I’m reflecting more on my argument that we need to more seriously consider religion as a powerful source of social and political motivation.  This of course grows out of this week’s election.

The events of 11/8 have already  been interpreted by many as a sign of “forgotten” white working-class voters who once again voted against their economic interests in supporting Trump.  This overlooks the possibility that they did, in fact, vote in there “interests” in a certain kind of way.  According to exit polls, they were attracted to Trump’s “Make American Great Again” as an appeal to return to the moral architecture of the 1950s.  Their “interest” was thus more cultural than it was economic, but was nonetheless significant in their voting choice.

This is where religion comes in.  That set of arrangements they think of as “the 50s” was a combination of a public sphere determined in subtle but powerful ways by Protestant moral aspirations and a domestic sphere carefully articulated to that larger reality, again a consequence of the particular Protestant legacy of American culture.  This “Protestant project” makes it possible today for a certain tranche of the electorate to think of something like a lament for that lost, normative past as a matter of “class interest.”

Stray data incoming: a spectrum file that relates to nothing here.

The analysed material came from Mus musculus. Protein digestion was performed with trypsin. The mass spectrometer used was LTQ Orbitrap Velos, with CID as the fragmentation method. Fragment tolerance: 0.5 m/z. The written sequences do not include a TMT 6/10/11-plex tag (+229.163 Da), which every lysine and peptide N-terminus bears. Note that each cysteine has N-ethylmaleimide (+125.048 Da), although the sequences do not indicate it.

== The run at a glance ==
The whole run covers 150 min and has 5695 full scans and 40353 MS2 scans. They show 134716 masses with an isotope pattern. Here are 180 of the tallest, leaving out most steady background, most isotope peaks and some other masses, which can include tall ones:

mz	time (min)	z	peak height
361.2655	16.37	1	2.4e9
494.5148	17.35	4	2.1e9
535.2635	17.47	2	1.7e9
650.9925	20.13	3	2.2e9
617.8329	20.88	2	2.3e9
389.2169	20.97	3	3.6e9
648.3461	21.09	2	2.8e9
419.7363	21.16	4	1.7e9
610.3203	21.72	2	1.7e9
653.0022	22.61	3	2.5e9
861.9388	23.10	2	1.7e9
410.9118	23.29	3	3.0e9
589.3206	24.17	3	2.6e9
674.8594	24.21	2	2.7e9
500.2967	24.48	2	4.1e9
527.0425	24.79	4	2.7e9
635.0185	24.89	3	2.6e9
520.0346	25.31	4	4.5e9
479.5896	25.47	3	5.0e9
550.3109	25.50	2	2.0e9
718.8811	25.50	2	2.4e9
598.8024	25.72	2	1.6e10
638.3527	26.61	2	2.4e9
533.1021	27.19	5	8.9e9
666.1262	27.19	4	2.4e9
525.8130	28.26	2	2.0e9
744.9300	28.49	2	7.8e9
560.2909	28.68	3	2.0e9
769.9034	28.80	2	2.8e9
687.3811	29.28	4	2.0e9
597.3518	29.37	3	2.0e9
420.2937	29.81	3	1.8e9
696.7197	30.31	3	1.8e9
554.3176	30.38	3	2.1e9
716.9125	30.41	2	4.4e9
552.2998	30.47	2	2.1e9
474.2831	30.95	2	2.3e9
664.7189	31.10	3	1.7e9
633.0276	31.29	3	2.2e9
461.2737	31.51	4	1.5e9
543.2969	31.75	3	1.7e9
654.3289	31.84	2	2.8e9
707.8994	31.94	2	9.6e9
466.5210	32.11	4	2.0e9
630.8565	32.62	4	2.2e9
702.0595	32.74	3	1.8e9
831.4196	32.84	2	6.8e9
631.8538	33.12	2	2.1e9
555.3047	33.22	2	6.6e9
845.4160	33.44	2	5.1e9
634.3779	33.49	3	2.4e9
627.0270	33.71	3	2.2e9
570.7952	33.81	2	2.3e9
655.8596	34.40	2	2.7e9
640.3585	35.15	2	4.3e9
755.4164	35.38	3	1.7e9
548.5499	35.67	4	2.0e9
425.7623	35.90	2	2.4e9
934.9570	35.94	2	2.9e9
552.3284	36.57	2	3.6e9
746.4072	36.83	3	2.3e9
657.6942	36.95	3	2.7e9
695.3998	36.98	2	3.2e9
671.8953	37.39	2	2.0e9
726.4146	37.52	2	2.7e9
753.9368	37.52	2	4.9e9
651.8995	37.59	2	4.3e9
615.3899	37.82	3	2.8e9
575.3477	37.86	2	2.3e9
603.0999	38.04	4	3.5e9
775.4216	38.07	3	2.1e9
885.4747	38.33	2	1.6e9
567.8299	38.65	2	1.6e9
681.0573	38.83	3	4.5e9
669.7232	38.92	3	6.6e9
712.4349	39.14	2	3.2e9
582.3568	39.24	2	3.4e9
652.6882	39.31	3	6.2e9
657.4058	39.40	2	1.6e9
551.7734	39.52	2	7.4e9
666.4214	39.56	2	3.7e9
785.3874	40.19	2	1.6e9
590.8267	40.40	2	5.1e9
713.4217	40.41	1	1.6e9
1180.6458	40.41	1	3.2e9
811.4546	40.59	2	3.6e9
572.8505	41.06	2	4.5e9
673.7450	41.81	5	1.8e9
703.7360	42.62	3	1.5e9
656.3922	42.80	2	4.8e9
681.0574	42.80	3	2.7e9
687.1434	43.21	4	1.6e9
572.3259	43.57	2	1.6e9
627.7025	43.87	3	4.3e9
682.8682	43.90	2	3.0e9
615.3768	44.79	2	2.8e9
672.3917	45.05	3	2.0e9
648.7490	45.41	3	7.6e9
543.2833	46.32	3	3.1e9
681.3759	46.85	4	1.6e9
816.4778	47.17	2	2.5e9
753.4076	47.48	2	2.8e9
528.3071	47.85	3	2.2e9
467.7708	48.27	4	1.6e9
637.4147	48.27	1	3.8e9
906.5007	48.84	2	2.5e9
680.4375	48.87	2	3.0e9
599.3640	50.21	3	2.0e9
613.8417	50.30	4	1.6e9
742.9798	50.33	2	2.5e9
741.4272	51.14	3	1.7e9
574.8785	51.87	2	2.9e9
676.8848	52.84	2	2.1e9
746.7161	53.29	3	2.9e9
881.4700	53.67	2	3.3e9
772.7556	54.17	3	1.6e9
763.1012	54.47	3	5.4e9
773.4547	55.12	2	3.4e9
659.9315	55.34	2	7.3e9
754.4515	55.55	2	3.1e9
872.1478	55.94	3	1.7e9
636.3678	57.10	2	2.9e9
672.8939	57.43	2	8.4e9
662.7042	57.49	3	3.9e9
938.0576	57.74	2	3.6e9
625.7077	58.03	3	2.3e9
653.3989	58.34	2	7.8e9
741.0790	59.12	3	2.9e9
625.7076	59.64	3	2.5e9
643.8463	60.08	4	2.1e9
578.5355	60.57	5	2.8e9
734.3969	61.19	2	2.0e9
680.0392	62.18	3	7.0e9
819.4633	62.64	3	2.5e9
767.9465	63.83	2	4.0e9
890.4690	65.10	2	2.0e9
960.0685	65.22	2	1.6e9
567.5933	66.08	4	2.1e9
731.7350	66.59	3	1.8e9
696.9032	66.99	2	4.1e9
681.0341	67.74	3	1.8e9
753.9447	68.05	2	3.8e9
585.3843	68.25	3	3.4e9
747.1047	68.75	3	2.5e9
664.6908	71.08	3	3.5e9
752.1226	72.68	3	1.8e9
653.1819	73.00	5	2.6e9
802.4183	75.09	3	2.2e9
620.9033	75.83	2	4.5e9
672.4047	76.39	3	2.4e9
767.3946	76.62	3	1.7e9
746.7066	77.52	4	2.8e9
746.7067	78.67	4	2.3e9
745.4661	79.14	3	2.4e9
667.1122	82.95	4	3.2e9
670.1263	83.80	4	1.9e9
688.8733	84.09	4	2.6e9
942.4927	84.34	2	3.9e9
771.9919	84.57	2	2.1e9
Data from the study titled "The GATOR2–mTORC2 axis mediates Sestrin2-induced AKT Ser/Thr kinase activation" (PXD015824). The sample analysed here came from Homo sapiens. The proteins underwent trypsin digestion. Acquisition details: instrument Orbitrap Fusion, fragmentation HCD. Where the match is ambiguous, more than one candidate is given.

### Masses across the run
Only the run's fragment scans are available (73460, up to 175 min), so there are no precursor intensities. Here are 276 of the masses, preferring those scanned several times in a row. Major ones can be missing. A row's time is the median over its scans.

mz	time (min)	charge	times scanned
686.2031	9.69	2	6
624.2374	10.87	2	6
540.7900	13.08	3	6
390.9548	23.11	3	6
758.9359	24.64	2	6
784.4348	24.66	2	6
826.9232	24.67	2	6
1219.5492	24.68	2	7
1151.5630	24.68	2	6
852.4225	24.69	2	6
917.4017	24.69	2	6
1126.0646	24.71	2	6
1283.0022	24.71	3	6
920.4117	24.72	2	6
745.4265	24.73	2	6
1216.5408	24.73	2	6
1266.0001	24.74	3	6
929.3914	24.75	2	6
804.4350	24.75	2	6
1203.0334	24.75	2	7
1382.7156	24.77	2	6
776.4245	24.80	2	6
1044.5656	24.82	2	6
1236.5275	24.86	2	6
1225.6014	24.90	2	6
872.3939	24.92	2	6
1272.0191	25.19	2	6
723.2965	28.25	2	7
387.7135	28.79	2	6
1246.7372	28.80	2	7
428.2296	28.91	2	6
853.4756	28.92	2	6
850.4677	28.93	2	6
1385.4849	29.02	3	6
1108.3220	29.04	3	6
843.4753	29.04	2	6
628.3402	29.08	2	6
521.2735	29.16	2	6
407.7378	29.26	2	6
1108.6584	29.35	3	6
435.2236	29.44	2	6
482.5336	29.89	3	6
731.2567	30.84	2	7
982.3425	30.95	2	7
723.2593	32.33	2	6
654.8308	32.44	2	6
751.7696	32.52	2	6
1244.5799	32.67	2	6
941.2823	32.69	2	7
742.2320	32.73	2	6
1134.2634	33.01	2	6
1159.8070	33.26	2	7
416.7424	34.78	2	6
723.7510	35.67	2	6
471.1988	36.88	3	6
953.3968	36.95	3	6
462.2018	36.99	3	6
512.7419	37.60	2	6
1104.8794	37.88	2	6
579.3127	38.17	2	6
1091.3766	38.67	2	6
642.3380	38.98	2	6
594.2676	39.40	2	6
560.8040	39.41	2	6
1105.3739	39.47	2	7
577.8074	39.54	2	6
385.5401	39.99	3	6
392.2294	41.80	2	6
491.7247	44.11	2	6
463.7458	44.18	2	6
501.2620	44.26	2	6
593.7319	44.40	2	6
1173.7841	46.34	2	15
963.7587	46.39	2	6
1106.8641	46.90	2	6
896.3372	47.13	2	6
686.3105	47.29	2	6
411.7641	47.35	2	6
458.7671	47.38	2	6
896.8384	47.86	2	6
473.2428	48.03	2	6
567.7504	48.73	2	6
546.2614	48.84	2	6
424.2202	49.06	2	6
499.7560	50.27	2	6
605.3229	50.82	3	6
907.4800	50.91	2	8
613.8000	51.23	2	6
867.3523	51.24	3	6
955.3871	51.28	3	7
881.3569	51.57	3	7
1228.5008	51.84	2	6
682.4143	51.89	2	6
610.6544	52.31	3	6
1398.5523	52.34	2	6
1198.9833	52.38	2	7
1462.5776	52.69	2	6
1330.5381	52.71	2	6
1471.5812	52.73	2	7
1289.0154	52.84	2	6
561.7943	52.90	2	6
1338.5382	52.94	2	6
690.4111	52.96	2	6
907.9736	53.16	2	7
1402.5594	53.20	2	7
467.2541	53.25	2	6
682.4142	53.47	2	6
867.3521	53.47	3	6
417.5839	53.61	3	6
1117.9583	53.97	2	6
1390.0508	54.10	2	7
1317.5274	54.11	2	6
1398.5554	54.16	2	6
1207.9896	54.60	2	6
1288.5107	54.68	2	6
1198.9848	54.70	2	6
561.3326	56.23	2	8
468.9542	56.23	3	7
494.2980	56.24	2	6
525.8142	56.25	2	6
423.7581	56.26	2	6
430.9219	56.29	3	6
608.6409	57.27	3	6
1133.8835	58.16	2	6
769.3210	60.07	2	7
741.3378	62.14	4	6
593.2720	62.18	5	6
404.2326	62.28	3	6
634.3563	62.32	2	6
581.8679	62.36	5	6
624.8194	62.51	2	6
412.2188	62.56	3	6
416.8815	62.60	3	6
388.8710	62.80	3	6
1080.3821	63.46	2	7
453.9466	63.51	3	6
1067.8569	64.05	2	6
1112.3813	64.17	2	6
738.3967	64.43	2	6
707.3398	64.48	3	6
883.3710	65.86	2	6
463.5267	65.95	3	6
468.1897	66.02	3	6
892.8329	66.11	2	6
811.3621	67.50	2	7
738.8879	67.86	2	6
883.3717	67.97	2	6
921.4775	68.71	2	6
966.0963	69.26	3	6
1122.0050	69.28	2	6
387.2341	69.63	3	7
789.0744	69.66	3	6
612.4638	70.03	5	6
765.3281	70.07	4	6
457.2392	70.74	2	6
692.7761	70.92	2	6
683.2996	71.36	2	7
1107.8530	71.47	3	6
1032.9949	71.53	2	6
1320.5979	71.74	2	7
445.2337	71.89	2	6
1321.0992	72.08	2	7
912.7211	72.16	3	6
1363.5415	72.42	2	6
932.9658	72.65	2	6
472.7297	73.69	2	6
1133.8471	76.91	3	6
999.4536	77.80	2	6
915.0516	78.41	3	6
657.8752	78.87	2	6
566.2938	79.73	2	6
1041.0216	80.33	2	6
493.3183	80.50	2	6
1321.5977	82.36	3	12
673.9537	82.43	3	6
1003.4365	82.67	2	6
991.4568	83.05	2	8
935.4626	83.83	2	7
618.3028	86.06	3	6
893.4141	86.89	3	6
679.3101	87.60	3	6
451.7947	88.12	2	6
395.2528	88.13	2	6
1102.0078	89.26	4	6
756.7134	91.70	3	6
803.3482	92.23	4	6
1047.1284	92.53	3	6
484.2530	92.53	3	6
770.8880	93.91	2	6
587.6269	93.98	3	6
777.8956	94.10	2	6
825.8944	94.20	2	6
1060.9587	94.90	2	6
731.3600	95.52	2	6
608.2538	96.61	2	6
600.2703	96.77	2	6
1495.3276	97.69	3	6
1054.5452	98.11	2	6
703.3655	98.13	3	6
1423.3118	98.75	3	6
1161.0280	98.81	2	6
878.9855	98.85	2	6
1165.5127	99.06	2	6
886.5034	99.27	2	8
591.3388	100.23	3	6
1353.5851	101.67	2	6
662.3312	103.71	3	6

This is supported by data from the election.  Certainly, a portion of Trump’s electorate were people who are truly suffering from the effects of globalization. That group was dwarfed, it seems, by Evangelicals who are not materially suffering in the same way, but see themselves as culturally and morally suffering.

For them, that’s become a “class interest.”